Here we are, my ten favorite new reads of the year! Mostly English novels, plus one that's American and one that's Japanese. And a YA novel too - I'm definitely not the only one to be singing Elizabeth Wein's praises this year. These are in order of when I read them, because goodness, it was hard enough picking only ten without having to rank them too!
The Constant Nymph - I Capture the Castle meets Elizabeth von Arnim meets modernist arguments about the value of music, with a beautifully-characterized family and a tragic end to an unorthodox love triangle. I know this sounds like a ridiculous mix of literary elements, but it somehow comes together to a cohesive and awesome whole. Margaret Kennedy's The Constant Nymph was the bestselling English novel of its decade, but is sadly unknown today. I highly recommend it, and you can read more of my thoughts at my original review here.
Silas Marner - I ran out of books on a trip to Chicago, and picked this one up at a Barnes and Noble so I'd have something to read on the airplane home. I'm ever so glad I did! Silas Marner is a beautiful, ethereal fairy tale full of Christian symbolism about a man whose life is changed by adopting a daughter. After this first taste of George Eliot, I'm dying to get to Middlemarch and The Mill on the Floss, both waiting patiently on my to-read shelf.
Cluny Brown - Cluny is a plucky young lady without appropriate ideas of what's proper, so her overwhelmed uncle, a plumber, sends Cluny off into service as a Tall Parlour Maid. We then get to follow Cluny's coming of age as well as the marital travails of the young heir to the house. I loved this one so much that I promptly ordered my own copy after reading the library's! An upstairs/downstairs tale, it's the perfect recommendation for anyone pining after Downton Abbey. I've been trying out some other books by Margery Sharp, but have been sadly disappointed after the charm of this one.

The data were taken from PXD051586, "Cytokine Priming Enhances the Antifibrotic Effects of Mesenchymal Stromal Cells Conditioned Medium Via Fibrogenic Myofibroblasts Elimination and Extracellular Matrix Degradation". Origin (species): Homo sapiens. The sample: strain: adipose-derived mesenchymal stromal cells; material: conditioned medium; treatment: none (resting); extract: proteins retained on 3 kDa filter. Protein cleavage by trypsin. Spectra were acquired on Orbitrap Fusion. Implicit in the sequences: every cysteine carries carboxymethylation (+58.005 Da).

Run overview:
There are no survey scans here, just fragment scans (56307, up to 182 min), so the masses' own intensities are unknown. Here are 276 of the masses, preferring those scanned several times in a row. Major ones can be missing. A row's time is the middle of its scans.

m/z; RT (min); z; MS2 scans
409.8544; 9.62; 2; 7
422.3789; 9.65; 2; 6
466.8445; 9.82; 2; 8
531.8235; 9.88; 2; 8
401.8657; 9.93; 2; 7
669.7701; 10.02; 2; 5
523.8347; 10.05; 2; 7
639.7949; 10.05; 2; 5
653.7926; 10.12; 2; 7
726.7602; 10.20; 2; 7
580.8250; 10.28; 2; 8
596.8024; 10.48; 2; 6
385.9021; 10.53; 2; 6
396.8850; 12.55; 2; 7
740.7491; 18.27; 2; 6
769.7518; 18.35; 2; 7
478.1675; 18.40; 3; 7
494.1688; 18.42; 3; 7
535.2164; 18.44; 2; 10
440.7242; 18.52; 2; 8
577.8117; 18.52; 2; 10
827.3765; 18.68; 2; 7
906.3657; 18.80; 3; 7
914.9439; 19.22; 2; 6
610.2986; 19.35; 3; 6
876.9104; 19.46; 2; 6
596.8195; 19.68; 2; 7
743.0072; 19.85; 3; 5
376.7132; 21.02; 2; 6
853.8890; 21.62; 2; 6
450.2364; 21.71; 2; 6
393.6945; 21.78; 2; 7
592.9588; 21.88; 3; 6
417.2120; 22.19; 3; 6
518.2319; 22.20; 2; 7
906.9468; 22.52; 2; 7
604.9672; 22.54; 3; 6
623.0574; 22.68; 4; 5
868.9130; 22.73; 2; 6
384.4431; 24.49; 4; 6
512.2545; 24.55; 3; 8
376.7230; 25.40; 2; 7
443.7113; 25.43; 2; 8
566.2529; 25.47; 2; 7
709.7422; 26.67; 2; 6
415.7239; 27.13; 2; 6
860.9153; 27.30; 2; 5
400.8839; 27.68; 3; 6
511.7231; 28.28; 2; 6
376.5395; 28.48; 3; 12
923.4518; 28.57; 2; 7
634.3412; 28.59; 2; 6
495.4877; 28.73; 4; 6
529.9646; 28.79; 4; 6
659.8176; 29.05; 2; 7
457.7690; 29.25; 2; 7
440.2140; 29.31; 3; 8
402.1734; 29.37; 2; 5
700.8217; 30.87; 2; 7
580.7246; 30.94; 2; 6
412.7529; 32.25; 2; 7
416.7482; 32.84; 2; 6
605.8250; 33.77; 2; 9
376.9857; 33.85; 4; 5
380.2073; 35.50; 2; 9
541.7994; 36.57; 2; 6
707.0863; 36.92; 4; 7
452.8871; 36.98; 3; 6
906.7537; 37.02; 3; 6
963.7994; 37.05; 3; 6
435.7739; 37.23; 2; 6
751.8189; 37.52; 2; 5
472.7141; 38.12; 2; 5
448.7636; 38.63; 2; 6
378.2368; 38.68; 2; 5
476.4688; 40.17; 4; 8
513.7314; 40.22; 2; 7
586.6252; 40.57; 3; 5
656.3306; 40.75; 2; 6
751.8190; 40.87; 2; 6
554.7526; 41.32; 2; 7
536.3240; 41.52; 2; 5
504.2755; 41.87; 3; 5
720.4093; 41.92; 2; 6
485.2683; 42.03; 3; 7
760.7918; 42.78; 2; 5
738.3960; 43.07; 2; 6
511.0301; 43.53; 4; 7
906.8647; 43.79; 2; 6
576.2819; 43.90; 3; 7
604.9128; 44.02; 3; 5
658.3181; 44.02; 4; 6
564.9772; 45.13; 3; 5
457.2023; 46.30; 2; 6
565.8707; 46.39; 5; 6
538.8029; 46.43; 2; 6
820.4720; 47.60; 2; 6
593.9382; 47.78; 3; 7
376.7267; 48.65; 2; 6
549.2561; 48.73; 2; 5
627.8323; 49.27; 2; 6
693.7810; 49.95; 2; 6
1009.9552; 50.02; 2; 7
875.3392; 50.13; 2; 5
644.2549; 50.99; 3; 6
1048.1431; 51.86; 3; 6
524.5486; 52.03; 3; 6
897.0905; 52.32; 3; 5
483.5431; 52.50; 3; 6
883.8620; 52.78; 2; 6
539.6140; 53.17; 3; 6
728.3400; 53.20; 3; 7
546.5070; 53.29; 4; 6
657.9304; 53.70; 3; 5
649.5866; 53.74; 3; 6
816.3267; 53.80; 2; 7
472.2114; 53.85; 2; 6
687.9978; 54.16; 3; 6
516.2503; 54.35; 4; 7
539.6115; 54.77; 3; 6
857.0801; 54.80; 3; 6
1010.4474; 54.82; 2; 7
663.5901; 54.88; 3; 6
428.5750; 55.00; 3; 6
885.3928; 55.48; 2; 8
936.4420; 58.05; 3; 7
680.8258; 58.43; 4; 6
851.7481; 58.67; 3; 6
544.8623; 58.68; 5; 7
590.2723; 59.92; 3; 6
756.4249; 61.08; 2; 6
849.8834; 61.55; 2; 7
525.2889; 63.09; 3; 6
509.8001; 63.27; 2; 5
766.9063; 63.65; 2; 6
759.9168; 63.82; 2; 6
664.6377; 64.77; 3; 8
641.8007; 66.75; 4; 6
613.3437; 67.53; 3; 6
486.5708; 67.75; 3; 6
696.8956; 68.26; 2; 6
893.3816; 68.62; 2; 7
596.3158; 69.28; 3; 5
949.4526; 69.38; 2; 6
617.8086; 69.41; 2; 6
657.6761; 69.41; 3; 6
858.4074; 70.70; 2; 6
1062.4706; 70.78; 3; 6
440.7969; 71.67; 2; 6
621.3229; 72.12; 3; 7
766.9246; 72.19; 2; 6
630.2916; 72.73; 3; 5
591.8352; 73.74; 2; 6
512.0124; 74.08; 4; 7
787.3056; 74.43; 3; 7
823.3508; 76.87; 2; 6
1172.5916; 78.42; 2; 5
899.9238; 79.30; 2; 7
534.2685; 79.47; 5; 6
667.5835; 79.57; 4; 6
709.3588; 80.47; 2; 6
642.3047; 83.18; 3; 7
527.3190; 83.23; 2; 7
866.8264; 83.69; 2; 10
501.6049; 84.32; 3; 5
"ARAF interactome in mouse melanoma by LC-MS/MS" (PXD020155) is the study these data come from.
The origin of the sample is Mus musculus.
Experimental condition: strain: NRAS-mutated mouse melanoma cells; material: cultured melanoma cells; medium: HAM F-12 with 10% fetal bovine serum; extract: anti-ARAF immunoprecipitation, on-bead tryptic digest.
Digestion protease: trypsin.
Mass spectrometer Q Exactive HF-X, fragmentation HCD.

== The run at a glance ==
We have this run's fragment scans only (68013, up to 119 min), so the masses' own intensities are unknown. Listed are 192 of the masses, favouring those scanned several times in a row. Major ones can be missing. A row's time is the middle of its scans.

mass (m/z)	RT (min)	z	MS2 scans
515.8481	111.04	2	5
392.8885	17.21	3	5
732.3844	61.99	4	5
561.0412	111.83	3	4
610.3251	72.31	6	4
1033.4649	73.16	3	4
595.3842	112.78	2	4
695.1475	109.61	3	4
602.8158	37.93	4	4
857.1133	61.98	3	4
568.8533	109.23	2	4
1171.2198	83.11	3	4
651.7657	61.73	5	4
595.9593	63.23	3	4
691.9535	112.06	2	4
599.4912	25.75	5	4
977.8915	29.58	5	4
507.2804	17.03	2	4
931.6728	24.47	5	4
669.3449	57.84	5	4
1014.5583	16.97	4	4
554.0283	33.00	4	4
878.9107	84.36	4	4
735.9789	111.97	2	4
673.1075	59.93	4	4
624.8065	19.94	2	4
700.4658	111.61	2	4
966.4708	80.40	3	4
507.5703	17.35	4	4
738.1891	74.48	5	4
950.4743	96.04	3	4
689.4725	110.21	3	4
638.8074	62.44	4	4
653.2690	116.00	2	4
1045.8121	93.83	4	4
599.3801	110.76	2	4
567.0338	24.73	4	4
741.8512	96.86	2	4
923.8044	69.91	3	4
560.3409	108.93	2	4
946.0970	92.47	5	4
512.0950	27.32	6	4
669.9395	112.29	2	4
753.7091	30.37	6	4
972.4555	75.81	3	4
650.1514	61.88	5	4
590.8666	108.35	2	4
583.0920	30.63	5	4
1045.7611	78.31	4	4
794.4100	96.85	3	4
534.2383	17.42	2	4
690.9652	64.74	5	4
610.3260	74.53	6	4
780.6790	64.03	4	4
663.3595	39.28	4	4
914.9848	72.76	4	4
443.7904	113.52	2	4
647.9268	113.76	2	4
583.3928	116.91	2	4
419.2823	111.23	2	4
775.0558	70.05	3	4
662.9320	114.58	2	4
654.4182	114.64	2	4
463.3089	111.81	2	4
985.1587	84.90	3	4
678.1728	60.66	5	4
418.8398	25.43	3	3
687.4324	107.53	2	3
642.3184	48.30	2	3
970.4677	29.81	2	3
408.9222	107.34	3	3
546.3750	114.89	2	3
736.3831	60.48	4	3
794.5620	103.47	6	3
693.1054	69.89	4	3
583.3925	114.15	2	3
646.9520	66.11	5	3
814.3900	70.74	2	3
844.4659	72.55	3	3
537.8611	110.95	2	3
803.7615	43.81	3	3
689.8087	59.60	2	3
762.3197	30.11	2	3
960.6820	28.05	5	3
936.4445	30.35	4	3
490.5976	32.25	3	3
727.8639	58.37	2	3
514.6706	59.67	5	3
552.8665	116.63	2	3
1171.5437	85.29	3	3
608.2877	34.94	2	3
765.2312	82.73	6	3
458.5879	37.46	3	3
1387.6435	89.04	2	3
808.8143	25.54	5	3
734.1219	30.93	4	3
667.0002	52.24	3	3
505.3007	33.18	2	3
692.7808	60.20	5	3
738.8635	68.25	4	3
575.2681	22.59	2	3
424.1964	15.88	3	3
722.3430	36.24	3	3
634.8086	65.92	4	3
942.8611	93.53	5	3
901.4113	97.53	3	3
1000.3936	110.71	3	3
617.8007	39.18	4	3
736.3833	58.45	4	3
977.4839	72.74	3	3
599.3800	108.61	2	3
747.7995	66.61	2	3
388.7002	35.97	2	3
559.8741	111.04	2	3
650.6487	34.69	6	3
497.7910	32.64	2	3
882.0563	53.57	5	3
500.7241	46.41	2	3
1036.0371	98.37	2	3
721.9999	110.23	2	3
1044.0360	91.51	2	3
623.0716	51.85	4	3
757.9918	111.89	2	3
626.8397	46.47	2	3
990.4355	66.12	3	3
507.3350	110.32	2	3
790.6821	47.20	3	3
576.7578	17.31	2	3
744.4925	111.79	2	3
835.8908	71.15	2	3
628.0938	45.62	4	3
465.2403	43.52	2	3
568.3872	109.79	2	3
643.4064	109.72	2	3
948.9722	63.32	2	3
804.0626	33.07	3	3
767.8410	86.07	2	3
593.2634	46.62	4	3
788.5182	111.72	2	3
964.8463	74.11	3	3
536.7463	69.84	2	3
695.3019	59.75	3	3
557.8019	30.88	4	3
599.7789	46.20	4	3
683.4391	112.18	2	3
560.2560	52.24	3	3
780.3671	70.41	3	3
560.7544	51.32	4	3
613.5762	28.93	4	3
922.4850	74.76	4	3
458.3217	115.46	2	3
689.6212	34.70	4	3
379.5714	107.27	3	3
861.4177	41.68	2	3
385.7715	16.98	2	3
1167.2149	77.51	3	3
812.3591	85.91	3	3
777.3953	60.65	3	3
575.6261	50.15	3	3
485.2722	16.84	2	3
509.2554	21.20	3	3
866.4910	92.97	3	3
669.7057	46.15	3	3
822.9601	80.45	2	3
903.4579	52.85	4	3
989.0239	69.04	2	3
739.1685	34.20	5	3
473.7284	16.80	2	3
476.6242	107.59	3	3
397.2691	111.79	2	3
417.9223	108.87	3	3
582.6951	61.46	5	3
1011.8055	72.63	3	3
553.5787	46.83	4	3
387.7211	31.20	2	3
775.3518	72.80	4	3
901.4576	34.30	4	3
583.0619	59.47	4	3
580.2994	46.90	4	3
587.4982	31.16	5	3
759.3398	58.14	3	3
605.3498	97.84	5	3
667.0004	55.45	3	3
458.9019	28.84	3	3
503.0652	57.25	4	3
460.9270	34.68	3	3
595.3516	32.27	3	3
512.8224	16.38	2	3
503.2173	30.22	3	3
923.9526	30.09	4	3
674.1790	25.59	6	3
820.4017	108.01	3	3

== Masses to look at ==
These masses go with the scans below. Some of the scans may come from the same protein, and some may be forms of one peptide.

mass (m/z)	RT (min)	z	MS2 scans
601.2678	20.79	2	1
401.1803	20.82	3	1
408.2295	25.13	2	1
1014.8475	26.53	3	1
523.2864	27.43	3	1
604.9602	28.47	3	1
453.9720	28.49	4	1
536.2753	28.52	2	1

The Warden - The first in Anthony Trollope's Barsetshire Chronicles, The Warden isn't quite so epic as the next few (or so I'm told), but this quiet story about uproar caused when the meek Anglican priest Septimus Harding is publicly criticized for his substantial income (which he spends on musical endeavors!). The real villains in this story are the other priests, led by Hardin's son-in-law, the Archdeacon, who attempt all sorts of machinations to foil the legal proceedings. I adore stories about noble priests, and the advantage Harding has over the Bishop of Digne in Victor Hugo's Les Miserables is that while the Bishop is overwhelmingly good from start to finish, Harding really has to struggle to figure out what the right action is, and then decide whether he'll take it, for no matter which way he decides, somebody is going to be financially and emotionally harmed. It's a tremendously moving story.
Miss Buncle’s Book - An unmarried spinster writes an anonymous novel about her village (for Barbara Buncle holds fast to the maxim "write what you know"). When her neighbors start recognizing themselves in the characters, mayhem ensues, and a surprising number of the events Barbara predicted come true. No one will be the same, not even the author herself. Pure fun, from the first page to the last!